Michele: And it comes from a root, it’s related to ginger.

Vincent: They say it is the same family as ginger, garlic, and grapefruit. So they gave mice garlic, turmeric, and grapefruit exosomes, and they did 16s ribosomal sequencing on their fecal samples, and they find that the bacteria that take up the ginger exosomes, all three types of exosomes, garlic, turmeric, and grapefruit, are taken up by bacteriodales S247. Turmeric is taken up by lactobacillaeceae, but the garlic and grapefruit derived exosomes are taken up by ruminococcaceae. So that is really interesting, exosomes from different plants target different bacteria. So you could imagine right now that you could use this, okay we want to target lactobacillaceae, we’re gonna use ginger.

Michael: It’s gonna really help us understand how best to develop the ideal microbiome as we begin to understand the relationships to health and wellness of what a good microbiome is, and you know that there are companies out there that are isolating, they are paying good money for stool donors, for stool transplants, and they are trying to come up with the ideal stool. And you can well imagine that  if the some of the more successful stool transplants come from a loved one living in the same home because they are eating the same materials, they are living the same life style, and it is only because they were unfortunate had an aggressive course of antimicrobials and developed C. diff that they need the transplant. But if you could imagine how we might be able to modulate the gut, we may be eliminating the need for transplant, or we may be able to help a family member become a better stool donor.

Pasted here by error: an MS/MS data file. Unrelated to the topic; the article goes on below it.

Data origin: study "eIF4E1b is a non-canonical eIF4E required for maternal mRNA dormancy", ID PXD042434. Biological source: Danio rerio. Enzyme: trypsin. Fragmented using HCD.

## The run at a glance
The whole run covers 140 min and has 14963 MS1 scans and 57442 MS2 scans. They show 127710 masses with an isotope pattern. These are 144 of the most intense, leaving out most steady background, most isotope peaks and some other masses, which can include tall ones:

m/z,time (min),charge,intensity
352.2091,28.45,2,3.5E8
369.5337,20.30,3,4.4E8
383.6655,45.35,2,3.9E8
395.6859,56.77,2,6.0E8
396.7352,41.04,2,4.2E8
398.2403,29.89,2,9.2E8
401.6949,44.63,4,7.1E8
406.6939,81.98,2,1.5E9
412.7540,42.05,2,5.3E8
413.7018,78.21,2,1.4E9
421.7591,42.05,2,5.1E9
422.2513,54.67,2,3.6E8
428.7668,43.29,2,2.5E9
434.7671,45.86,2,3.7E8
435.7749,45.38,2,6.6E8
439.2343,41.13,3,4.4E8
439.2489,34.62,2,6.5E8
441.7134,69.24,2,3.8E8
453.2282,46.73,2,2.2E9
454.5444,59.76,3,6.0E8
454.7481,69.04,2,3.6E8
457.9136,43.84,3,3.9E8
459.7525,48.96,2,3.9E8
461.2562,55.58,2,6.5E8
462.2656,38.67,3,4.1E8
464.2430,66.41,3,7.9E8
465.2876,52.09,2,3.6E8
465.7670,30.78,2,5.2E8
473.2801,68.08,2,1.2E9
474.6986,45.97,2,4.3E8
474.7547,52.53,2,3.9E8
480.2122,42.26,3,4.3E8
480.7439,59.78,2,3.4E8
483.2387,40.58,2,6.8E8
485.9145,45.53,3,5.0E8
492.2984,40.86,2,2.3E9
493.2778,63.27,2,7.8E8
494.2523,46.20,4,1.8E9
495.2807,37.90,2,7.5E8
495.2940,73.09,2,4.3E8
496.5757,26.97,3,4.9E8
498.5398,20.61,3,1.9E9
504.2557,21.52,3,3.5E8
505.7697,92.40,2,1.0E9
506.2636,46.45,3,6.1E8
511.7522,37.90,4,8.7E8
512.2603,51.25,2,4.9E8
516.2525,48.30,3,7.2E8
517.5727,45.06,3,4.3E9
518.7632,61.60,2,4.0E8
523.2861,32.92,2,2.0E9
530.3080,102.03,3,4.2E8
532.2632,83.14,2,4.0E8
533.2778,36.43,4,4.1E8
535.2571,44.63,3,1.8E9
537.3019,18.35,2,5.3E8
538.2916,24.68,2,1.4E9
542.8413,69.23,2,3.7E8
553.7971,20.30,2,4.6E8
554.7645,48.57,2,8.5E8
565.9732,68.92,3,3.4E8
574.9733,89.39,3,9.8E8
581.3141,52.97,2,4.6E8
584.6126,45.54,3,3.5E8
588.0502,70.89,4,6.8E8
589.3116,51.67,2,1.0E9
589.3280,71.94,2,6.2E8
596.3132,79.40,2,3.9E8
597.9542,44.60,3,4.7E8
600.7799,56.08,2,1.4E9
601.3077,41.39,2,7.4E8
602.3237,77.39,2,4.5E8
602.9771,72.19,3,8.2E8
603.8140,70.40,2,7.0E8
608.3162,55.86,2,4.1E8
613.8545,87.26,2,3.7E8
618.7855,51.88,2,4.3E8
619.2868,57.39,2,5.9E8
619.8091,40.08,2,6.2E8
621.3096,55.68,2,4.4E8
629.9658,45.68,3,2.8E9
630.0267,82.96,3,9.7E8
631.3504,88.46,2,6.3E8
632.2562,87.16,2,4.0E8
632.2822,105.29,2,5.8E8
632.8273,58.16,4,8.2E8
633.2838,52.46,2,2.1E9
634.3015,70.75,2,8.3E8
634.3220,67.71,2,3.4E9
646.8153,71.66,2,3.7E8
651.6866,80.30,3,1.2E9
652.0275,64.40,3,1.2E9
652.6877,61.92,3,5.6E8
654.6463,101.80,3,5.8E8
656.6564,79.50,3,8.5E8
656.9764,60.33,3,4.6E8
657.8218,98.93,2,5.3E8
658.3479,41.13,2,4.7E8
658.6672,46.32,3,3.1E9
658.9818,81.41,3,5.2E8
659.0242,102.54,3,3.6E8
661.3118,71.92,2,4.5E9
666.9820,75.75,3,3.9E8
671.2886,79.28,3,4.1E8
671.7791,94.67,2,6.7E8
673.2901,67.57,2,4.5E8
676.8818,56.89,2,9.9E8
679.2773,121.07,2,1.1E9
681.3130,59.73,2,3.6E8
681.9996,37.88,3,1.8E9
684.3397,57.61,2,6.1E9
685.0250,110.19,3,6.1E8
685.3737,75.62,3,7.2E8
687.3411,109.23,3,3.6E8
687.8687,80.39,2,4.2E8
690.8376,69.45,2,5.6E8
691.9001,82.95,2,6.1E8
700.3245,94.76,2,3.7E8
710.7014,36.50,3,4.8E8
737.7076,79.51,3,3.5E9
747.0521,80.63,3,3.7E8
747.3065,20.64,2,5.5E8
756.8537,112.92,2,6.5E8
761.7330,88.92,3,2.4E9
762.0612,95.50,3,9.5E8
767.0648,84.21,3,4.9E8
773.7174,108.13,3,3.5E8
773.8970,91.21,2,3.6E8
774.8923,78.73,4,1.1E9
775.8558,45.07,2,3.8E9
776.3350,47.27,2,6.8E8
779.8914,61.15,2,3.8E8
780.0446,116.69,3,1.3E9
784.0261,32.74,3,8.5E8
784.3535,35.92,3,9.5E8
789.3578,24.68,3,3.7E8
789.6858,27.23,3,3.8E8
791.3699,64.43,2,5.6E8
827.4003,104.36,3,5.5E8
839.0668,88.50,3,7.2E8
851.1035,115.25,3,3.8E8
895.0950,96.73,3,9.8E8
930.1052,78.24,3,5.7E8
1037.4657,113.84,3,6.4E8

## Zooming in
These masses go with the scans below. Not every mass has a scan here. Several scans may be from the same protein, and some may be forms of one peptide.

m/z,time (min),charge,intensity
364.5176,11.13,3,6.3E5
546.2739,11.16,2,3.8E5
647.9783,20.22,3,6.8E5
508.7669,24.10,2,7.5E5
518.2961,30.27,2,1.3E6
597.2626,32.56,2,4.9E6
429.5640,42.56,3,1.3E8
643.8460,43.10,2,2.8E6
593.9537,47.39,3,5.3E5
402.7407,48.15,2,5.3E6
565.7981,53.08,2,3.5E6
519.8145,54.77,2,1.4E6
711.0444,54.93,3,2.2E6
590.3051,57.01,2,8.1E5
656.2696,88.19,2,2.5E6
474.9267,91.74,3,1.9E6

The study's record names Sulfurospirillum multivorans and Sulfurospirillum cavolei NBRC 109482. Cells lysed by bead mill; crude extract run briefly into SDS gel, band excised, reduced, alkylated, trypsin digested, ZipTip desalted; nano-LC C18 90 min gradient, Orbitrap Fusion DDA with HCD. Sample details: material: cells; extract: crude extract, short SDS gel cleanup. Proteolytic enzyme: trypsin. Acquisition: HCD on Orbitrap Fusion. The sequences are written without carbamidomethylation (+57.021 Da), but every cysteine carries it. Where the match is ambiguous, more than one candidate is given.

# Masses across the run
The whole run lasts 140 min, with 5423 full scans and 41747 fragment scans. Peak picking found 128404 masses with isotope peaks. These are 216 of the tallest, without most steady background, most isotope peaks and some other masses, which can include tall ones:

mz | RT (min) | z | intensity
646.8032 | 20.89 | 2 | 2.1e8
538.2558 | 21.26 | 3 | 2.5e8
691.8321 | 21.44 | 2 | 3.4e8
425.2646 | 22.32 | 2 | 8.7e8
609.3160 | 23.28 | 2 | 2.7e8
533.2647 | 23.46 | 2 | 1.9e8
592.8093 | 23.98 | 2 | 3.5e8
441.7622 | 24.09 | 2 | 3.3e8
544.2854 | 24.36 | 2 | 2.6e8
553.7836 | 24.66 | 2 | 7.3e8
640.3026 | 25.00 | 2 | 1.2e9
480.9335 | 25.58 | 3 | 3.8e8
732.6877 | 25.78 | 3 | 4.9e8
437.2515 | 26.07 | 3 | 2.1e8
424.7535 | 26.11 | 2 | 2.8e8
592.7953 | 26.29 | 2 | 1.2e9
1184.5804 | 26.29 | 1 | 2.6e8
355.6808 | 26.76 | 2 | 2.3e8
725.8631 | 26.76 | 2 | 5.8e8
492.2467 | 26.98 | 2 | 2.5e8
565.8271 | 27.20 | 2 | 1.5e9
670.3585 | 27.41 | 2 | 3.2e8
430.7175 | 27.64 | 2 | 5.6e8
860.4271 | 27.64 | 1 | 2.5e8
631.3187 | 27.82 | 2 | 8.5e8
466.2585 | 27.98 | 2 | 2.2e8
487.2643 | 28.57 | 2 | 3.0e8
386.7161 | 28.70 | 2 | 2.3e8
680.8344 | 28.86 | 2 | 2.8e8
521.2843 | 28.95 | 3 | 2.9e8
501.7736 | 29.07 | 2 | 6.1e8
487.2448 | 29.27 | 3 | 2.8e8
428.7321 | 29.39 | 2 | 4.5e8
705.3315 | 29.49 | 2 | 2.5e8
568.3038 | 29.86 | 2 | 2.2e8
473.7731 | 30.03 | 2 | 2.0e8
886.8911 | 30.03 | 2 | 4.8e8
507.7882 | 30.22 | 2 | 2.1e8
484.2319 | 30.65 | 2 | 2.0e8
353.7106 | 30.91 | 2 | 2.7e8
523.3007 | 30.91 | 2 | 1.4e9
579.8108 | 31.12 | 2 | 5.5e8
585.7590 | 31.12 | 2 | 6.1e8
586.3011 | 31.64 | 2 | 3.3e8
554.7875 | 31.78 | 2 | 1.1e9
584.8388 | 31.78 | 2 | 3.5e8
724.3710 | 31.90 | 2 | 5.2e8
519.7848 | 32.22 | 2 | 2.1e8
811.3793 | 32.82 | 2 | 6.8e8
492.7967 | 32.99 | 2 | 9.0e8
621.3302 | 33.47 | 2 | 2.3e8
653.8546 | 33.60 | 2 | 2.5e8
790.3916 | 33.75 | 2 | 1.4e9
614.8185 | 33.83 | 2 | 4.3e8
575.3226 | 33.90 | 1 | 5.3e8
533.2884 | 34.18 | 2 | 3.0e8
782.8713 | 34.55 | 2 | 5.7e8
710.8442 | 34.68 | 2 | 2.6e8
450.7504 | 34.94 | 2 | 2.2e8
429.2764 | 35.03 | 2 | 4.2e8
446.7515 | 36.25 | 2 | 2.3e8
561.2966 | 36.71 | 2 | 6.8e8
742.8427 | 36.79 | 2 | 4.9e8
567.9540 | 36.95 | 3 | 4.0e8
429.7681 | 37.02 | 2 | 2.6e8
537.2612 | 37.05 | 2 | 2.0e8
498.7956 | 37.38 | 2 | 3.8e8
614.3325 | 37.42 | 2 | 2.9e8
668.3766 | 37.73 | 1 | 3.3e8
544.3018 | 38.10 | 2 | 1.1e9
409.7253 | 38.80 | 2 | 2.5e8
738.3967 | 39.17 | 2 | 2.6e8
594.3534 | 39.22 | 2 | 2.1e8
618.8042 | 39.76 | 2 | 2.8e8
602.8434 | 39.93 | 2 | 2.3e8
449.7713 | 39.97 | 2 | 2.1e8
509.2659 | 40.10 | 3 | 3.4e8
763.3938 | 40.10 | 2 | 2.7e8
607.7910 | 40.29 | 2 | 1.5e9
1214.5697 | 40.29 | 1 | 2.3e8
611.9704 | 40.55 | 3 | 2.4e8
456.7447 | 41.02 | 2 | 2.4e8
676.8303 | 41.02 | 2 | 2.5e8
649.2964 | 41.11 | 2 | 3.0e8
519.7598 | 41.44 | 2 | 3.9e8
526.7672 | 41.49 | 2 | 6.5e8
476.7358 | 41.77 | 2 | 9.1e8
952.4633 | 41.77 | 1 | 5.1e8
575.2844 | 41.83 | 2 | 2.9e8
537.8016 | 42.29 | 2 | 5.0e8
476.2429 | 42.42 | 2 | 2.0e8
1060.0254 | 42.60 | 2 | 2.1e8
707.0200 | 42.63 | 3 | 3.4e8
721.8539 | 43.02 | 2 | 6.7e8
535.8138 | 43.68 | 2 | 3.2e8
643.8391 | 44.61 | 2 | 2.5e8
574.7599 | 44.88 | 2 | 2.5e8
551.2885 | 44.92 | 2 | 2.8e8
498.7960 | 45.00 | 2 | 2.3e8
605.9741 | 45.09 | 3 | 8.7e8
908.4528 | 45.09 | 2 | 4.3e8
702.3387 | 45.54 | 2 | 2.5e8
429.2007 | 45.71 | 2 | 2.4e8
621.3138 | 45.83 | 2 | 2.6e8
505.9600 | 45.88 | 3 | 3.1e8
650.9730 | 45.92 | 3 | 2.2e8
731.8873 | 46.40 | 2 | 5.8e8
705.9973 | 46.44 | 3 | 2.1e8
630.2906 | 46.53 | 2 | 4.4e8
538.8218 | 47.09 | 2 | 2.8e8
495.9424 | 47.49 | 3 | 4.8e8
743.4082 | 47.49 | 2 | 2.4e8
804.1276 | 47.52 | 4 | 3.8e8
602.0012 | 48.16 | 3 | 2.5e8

Michele: By modulating the diet once we understand.

Michael: So, you know, as Vincent said earlier, exosomes.

Vincent: So far we found that the numbers of lactobacillaceae increase in mice given ginger exosomes, and these are preferentially taken up by the same bacteria in the gut. And then they do some culture experiments where they show that culturing one particular lactobacillus, Lactobacillus rhamnosus, which they abbreviate LGG, its growth is promoted by ginger exosomes. However, grapefruit derived exosomes reduced the growth of LGG. And then they looked at a variety of other lactobacillus species. They get an indication that it is actually the metabolic products of these bacteria that are treated that can inhibit other bacteria. For example, you treat LGG with ginger exosomes, the supernatant will inhibit listeria, E. coli, bacillus fragilis, but not itself. 

So they decided to focus on LGG, Lactobacillus rhamnosus and its regulation by ginger exosomes, so the rest of the paper is mostly on that. And the first question is how are the exosomes targeted to particular bacteria? As I mentioned earlier, it has to do with the lipid profiles. They do lipid analysis of these and they do experiments where they deplete particular lipids and show that certain lipids are needed for targeting. So the summary there is that PA lipids, phosphotidic acid containing lipids, play a role in targeting the exosomes to particular bacteria. In particular, these lipids can also influence the migration of exosomes to the liver, which we mentioned is a property of grapefruit exosomes. It all has to do with the lipid composition of the membranes. So they are slightly different among all the different plants.